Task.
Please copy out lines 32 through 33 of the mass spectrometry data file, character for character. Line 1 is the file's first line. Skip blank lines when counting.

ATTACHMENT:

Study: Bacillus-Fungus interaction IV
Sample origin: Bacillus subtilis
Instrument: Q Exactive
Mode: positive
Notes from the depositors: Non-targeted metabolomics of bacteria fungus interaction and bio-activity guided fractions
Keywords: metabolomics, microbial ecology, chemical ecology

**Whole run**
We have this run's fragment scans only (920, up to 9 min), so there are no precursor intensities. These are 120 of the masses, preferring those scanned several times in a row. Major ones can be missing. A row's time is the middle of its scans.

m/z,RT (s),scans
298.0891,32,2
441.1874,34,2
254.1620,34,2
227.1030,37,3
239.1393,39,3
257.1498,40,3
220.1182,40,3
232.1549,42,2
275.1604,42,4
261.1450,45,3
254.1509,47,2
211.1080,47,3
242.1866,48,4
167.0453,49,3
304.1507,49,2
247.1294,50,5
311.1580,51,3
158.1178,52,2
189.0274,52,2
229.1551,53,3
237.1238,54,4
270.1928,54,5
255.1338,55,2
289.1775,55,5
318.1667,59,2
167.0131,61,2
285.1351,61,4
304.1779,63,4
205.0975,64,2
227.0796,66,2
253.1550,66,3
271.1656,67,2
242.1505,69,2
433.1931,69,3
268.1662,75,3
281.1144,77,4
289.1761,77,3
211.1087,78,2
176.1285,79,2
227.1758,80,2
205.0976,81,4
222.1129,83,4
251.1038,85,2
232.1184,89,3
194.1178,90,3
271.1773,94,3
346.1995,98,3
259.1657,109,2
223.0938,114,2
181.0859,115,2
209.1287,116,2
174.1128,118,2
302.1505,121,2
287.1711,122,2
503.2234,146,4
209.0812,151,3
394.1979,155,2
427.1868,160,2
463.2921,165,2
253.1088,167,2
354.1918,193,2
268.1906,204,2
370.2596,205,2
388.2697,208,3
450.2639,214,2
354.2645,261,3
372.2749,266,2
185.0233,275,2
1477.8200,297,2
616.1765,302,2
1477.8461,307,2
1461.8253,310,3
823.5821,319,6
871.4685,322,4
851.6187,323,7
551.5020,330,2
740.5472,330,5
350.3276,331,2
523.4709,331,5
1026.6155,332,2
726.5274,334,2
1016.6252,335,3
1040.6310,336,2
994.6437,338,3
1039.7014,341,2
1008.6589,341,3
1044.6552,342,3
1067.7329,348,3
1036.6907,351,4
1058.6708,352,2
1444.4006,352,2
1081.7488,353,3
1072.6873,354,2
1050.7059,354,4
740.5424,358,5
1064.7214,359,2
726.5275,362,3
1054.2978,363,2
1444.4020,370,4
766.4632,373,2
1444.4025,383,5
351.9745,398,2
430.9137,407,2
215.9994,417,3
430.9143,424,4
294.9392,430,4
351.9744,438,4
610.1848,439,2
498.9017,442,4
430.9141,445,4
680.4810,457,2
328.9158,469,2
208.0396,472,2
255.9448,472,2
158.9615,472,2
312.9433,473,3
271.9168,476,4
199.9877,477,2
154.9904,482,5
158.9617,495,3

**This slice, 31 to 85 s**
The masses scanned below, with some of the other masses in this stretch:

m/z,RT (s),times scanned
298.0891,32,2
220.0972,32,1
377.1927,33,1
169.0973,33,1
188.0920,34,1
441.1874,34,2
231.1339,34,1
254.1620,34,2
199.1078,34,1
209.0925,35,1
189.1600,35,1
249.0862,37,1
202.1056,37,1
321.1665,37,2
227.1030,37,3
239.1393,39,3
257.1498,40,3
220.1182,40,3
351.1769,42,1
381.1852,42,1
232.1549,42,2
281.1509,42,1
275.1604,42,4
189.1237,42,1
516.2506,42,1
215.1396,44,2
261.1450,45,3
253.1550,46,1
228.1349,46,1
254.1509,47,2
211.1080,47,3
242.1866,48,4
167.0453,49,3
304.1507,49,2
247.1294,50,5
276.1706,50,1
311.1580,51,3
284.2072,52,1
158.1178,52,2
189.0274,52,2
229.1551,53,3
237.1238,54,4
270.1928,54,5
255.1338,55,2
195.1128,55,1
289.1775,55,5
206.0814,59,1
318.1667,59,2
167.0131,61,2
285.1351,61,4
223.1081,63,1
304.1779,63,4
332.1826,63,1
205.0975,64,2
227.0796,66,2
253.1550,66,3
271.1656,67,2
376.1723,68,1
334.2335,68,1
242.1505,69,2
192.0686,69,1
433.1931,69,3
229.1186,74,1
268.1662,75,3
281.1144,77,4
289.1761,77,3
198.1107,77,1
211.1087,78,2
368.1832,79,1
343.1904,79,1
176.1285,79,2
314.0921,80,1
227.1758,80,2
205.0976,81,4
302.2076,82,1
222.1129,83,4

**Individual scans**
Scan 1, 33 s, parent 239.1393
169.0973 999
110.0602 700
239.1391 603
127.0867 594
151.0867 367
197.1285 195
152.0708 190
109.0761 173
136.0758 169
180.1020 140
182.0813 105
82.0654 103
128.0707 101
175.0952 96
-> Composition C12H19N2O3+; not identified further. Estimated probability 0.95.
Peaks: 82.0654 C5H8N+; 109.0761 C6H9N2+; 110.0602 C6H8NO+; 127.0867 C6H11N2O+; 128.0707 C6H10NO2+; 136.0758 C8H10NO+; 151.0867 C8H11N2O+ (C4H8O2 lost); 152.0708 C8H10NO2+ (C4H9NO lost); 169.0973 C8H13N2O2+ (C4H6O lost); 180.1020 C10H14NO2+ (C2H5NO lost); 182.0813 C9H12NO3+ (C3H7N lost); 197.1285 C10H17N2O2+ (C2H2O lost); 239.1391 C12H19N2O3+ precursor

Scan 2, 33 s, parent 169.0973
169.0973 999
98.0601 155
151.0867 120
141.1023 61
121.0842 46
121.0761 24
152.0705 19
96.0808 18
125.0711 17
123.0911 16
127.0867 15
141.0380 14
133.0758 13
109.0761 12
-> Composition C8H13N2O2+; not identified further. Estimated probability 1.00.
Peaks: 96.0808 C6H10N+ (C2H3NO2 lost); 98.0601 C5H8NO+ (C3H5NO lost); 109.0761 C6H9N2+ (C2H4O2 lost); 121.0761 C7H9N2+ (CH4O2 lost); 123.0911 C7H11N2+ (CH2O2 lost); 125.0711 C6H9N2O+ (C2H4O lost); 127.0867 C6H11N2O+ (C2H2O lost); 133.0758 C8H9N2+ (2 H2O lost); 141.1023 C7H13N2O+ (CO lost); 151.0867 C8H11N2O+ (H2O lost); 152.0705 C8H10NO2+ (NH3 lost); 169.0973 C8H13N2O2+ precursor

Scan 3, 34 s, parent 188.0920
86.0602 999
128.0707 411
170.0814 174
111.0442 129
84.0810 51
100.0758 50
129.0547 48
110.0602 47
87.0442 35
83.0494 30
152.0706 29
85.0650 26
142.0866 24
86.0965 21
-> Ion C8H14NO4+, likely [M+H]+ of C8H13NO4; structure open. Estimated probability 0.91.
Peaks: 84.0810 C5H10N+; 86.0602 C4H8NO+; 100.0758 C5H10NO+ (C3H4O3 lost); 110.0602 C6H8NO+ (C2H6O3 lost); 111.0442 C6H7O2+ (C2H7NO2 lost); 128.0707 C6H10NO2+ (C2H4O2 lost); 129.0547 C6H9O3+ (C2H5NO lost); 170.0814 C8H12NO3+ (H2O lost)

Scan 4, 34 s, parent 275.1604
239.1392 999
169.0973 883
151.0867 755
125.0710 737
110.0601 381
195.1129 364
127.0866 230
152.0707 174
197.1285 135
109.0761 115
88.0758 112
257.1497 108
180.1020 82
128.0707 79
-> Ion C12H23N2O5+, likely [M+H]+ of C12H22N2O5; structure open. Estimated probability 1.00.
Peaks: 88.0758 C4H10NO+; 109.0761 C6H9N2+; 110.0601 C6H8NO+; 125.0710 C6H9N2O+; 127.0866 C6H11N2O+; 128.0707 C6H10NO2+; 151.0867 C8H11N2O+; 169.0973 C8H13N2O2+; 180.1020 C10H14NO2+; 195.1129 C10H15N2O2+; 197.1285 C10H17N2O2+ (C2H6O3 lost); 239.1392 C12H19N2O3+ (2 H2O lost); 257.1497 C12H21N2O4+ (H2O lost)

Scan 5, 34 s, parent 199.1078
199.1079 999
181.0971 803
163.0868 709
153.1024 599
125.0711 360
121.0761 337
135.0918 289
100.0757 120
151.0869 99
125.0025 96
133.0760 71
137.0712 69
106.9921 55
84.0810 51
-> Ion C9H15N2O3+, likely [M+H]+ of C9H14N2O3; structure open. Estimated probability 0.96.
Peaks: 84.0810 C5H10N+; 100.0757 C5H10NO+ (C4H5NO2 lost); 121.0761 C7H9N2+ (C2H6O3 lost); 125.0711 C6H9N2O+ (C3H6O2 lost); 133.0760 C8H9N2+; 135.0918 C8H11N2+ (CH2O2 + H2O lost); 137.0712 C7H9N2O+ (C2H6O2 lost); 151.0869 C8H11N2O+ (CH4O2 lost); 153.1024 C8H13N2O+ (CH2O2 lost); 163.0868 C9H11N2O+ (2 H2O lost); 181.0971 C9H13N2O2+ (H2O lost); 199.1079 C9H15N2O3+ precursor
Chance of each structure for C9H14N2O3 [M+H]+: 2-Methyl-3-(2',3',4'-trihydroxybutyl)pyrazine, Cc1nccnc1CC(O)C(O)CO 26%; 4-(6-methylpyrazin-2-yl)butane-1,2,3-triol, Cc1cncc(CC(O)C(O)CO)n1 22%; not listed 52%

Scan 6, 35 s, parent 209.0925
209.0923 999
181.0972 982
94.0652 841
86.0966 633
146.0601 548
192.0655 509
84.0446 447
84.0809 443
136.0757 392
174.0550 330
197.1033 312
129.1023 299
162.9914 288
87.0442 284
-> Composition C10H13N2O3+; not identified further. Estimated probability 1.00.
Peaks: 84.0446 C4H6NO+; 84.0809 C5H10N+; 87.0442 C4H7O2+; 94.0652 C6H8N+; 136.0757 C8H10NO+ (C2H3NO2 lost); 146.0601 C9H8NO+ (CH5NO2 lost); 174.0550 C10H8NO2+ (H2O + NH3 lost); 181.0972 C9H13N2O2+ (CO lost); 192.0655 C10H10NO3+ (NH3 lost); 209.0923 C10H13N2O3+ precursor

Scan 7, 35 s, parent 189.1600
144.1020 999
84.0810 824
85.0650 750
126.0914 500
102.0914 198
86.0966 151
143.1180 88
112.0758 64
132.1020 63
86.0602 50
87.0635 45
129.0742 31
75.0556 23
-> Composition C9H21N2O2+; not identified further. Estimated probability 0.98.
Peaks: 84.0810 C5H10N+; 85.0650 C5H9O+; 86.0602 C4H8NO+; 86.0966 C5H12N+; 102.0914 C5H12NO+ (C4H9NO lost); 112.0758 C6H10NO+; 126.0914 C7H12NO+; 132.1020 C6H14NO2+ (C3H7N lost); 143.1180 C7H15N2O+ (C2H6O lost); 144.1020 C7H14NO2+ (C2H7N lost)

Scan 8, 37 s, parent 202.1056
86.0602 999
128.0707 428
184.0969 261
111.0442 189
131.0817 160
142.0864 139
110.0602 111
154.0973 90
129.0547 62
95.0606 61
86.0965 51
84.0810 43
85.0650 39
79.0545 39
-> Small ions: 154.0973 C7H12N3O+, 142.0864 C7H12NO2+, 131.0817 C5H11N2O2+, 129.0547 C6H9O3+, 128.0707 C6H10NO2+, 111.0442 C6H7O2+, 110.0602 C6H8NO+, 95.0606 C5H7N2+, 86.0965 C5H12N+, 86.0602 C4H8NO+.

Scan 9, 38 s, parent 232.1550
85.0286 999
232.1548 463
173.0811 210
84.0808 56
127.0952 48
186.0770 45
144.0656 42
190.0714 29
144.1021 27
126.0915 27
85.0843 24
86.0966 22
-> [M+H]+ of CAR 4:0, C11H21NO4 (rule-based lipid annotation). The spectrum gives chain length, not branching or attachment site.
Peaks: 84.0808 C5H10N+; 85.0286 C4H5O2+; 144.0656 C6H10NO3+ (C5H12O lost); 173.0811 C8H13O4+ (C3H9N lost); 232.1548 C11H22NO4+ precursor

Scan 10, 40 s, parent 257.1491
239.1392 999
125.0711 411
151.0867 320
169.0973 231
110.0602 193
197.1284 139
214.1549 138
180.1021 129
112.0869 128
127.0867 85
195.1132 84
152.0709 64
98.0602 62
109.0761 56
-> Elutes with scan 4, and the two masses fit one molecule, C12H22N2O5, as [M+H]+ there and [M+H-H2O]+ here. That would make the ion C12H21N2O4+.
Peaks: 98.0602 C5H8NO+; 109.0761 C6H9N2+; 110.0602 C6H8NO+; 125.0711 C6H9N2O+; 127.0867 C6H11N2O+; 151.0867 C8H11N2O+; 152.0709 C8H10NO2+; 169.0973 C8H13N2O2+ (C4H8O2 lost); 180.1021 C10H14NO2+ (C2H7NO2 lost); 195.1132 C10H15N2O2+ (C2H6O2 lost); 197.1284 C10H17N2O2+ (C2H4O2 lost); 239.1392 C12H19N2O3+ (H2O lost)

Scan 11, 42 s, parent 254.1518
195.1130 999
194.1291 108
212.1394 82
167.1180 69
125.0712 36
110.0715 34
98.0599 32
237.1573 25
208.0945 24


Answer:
255.1338,55,2
289.1775,55,5